I want to check that my solution is correct for multinomial probability.

  • Thread starter Hodgey8806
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Homework Statement


A box of candy hearts contains 52 hearts, of which 19 are white, 10 are tan, 7 are pink, 3 are purple, 5 are yellow, 2 are orange, and 6 are green. If you select 9 pieces of candy randomly, without replacement(I don't know why it is in comma's since it is necessary for the probability), give the probability that:

a) Three of the hearts are white

b) Three are white, 2 are tan, 1 is pink, 1 is yellow, and 2 are green.


Homework Equations


I used a multinomial probability for part (b) and the simpler binomial probability for (a). So that (a) looks like:

(n C r)(p1*p2*p3)(q1*q2*q3*q4*q5*q6) where n=9 for the 9 "trials" . r=3 for the 3 successes. p = successful probability. q = failure probability.

Now, this is without replacement so the probability changes from p1 to p2 to p3 and, of course q1 to q2 ...

Now b, I'm not good with the notation using LaTex. But it'd be similar to:

(n!)/(nw!*nt!*np!*ny!*ng!)*(w1*w2*w3)(t1*t2)(p1)(y1)(g1*g2) where the nw,...,ng represent the number of w,...,number of green. The w1,...g2 represent the respective probabilities (without replacement) of each color.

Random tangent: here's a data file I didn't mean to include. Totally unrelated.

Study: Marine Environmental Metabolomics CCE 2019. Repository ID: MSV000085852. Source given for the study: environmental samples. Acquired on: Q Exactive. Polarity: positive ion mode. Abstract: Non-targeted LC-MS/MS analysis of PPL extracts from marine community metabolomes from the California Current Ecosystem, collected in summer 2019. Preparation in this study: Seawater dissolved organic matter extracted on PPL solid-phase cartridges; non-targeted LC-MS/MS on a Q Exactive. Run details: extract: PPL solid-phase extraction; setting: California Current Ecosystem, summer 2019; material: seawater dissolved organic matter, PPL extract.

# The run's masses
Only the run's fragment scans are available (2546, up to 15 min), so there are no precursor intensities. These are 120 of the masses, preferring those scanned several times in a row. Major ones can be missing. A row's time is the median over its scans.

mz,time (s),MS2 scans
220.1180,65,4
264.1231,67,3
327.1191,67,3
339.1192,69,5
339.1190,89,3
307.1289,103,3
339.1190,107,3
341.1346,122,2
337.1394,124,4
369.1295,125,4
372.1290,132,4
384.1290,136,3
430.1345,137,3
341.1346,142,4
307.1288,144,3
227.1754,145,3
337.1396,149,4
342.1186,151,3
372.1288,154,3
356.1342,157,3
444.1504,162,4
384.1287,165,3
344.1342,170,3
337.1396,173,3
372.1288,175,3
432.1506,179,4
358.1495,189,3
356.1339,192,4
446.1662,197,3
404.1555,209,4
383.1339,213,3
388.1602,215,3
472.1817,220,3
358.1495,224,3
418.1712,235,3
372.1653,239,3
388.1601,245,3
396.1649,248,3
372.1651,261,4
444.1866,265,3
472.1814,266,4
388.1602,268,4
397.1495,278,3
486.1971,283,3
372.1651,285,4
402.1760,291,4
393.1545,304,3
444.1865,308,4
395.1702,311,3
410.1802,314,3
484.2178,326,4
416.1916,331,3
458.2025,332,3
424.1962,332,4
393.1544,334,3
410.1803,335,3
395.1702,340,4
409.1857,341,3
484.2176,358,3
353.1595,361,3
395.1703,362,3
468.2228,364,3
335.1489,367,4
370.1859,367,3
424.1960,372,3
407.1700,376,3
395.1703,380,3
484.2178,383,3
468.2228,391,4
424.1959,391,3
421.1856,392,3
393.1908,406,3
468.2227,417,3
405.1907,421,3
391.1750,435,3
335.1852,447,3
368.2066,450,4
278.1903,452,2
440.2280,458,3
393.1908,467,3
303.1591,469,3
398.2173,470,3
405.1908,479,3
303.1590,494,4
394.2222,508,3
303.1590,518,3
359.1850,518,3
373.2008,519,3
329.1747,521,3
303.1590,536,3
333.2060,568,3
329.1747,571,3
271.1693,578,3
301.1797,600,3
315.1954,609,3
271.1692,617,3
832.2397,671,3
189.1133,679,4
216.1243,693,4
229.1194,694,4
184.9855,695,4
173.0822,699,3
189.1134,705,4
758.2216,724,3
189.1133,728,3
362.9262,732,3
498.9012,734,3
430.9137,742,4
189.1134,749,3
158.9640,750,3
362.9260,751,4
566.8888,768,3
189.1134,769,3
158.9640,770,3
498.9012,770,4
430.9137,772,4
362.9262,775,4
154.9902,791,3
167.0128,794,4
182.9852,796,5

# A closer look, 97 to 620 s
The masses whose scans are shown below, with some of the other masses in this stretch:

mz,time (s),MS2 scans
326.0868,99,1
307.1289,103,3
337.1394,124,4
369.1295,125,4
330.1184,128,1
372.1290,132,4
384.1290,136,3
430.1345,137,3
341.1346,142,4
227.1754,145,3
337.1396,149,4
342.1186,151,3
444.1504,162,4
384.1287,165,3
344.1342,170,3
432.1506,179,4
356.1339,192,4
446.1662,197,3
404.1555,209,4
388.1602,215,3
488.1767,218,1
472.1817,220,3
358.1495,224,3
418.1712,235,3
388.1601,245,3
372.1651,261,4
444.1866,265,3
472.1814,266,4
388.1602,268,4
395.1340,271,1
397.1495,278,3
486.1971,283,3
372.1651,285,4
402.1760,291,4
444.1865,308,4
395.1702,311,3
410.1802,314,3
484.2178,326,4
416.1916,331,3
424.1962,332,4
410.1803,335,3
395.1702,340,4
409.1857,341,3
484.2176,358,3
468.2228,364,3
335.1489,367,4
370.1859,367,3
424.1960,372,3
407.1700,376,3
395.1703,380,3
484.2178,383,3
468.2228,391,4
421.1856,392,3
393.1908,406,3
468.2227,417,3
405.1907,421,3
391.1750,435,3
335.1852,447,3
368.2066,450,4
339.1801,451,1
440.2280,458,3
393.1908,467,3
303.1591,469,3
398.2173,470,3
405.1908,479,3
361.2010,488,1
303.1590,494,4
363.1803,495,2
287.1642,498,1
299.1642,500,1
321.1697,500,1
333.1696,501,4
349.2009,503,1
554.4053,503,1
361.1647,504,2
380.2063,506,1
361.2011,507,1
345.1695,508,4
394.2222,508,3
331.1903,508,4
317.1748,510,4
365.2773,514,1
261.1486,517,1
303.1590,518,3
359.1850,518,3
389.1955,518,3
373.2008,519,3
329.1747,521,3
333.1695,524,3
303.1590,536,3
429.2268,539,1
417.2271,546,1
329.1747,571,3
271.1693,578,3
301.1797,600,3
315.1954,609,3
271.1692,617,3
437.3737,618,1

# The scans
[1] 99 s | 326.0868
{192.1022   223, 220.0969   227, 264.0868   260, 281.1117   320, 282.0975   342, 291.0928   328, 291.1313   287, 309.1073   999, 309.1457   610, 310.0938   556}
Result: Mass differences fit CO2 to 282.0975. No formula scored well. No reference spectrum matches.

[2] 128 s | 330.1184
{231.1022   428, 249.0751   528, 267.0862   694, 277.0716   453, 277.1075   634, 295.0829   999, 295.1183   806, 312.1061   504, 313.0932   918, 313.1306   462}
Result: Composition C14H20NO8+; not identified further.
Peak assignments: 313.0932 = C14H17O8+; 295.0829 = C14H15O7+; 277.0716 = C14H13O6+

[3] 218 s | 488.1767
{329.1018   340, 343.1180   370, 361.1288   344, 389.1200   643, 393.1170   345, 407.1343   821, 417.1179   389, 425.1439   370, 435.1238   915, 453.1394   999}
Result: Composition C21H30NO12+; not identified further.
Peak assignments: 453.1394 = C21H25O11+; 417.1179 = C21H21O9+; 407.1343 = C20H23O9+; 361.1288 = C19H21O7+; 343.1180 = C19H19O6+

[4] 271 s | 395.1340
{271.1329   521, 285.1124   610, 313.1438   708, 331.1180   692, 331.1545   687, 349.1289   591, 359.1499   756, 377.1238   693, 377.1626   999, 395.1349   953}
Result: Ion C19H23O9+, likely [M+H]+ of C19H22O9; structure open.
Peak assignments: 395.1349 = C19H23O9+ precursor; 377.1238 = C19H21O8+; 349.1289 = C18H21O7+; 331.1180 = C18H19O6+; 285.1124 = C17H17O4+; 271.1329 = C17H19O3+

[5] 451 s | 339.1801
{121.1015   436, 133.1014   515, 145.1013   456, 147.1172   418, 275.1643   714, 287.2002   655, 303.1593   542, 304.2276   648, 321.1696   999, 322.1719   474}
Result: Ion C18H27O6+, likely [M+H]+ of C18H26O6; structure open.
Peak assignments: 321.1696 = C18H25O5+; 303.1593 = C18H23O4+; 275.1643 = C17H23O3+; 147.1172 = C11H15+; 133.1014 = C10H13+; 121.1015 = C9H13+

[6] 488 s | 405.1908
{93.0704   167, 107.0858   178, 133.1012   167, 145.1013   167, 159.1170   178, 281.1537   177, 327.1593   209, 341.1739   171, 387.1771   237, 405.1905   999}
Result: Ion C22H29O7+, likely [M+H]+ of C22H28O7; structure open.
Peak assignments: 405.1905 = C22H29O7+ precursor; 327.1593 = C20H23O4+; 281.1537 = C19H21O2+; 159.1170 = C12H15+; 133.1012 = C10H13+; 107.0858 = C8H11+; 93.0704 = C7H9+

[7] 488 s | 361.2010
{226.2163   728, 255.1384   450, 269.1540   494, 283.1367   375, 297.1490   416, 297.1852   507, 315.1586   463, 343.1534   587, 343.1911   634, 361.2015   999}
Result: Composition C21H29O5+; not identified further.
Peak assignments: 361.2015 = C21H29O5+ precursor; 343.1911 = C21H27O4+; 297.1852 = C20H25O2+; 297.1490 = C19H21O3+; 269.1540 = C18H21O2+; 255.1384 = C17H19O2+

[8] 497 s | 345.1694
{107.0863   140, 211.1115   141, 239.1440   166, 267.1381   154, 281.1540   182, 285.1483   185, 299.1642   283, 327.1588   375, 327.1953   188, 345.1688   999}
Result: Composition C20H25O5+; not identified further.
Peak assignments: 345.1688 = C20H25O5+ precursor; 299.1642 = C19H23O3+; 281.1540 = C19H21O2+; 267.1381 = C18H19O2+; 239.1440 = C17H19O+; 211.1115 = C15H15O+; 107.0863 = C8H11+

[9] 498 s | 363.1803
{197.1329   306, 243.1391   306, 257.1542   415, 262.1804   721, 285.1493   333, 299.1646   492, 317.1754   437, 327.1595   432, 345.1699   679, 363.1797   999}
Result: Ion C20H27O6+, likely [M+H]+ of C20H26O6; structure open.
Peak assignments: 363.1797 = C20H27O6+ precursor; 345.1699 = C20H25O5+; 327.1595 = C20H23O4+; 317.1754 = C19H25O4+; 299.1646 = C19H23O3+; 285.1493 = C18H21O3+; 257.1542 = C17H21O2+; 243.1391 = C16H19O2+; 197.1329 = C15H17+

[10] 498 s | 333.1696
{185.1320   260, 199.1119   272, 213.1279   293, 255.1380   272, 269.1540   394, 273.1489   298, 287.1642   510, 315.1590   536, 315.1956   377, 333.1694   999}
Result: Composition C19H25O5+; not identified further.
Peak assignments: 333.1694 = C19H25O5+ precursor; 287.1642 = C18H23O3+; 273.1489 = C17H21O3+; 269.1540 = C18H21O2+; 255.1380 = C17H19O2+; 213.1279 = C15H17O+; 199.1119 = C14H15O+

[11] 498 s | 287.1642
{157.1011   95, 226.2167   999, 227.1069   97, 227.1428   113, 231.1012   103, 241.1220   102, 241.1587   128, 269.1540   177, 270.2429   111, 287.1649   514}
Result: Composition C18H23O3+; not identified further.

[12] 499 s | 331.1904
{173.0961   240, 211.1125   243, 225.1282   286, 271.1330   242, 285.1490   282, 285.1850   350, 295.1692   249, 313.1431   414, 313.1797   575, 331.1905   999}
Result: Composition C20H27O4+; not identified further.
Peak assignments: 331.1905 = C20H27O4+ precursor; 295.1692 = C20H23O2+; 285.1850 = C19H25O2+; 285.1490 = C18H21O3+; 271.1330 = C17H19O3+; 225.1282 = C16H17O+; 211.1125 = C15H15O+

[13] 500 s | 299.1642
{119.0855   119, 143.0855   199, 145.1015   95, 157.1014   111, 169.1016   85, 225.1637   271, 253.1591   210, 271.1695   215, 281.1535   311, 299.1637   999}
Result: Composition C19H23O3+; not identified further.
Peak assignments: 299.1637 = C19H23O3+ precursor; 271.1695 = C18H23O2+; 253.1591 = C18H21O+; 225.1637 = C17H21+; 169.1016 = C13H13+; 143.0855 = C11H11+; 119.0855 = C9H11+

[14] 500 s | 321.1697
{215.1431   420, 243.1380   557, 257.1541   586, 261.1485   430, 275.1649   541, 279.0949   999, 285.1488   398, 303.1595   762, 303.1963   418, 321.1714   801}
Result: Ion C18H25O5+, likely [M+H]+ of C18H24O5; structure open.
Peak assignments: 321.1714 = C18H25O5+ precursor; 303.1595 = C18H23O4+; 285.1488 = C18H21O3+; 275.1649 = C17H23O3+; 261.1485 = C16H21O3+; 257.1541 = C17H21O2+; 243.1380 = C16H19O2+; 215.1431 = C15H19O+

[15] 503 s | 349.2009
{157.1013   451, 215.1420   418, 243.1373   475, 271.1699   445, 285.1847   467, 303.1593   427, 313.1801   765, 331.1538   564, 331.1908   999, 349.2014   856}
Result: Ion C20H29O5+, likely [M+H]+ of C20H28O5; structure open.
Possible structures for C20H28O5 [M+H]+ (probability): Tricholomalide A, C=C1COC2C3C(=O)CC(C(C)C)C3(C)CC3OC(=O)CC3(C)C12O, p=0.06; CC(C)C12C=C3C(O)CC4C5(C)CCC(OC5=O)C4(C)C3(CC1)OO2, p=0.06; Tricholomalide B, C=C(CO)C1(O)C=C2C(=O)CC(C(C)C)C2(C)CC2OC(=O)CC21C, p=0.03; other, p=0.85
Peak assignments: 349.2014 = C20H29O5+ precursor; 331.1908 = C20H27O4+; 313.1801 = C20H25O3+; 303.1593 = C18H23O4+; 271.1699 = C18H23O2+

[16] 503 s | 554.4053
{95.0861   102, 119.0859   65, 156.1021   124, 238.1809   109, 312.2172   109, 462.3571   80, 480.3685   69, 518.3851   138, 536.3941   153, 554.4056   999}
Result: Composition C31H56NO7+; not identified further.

The Attempt at a Solution


The solution went as follows:

a) (9 C 3)(19/52)(18/51)(17/50)(33/49)(32/48)(31/47)(30/46)(29/45)(28/44) approximately = .292

b) (9!)/(19!2!1!1!2!)(19/52)(18/51)(17/50)(10/49)(9/48)(7/47)(5/46)(6/45)(5/44) approximately = .006

To me, these make sense so I'm fairly confident in the solution method. I hope that the approximation is close to the right answer as well. If it is wrong, please let me know!
 

Answers and Replies

  • #2
vela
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Those answers are correct.

You can solve the problems a bit more simply by counting the ways you can draw the various combinations. For example, for the first problem, you have 19C3 ways to draw the 3 white hearts, 33C6 ways to draw 6 non-white hearts, and 52C9 ways to draw any 9 hearts, so the probability is (19C3)(33C6)/(52C9). This kind of distribution is called the hypergeometric distribution.
 
  • #3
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Oh wow! Haha, I knew that there was similarity to the method commonly used for poker hands. Where you take 52C5 as your total hand combinations possible and use that to find the probability of any combination of a hand. But we didn't discuss that in class and my book didn't mention even anything more than the multinomial probability. Now I see why! Thank you!

I have posted another question on the board, and I'd appreciate your help! I'm not looking necessarily for an answer, but I don't know how to think of this problem otherwise.

Thanks again!
 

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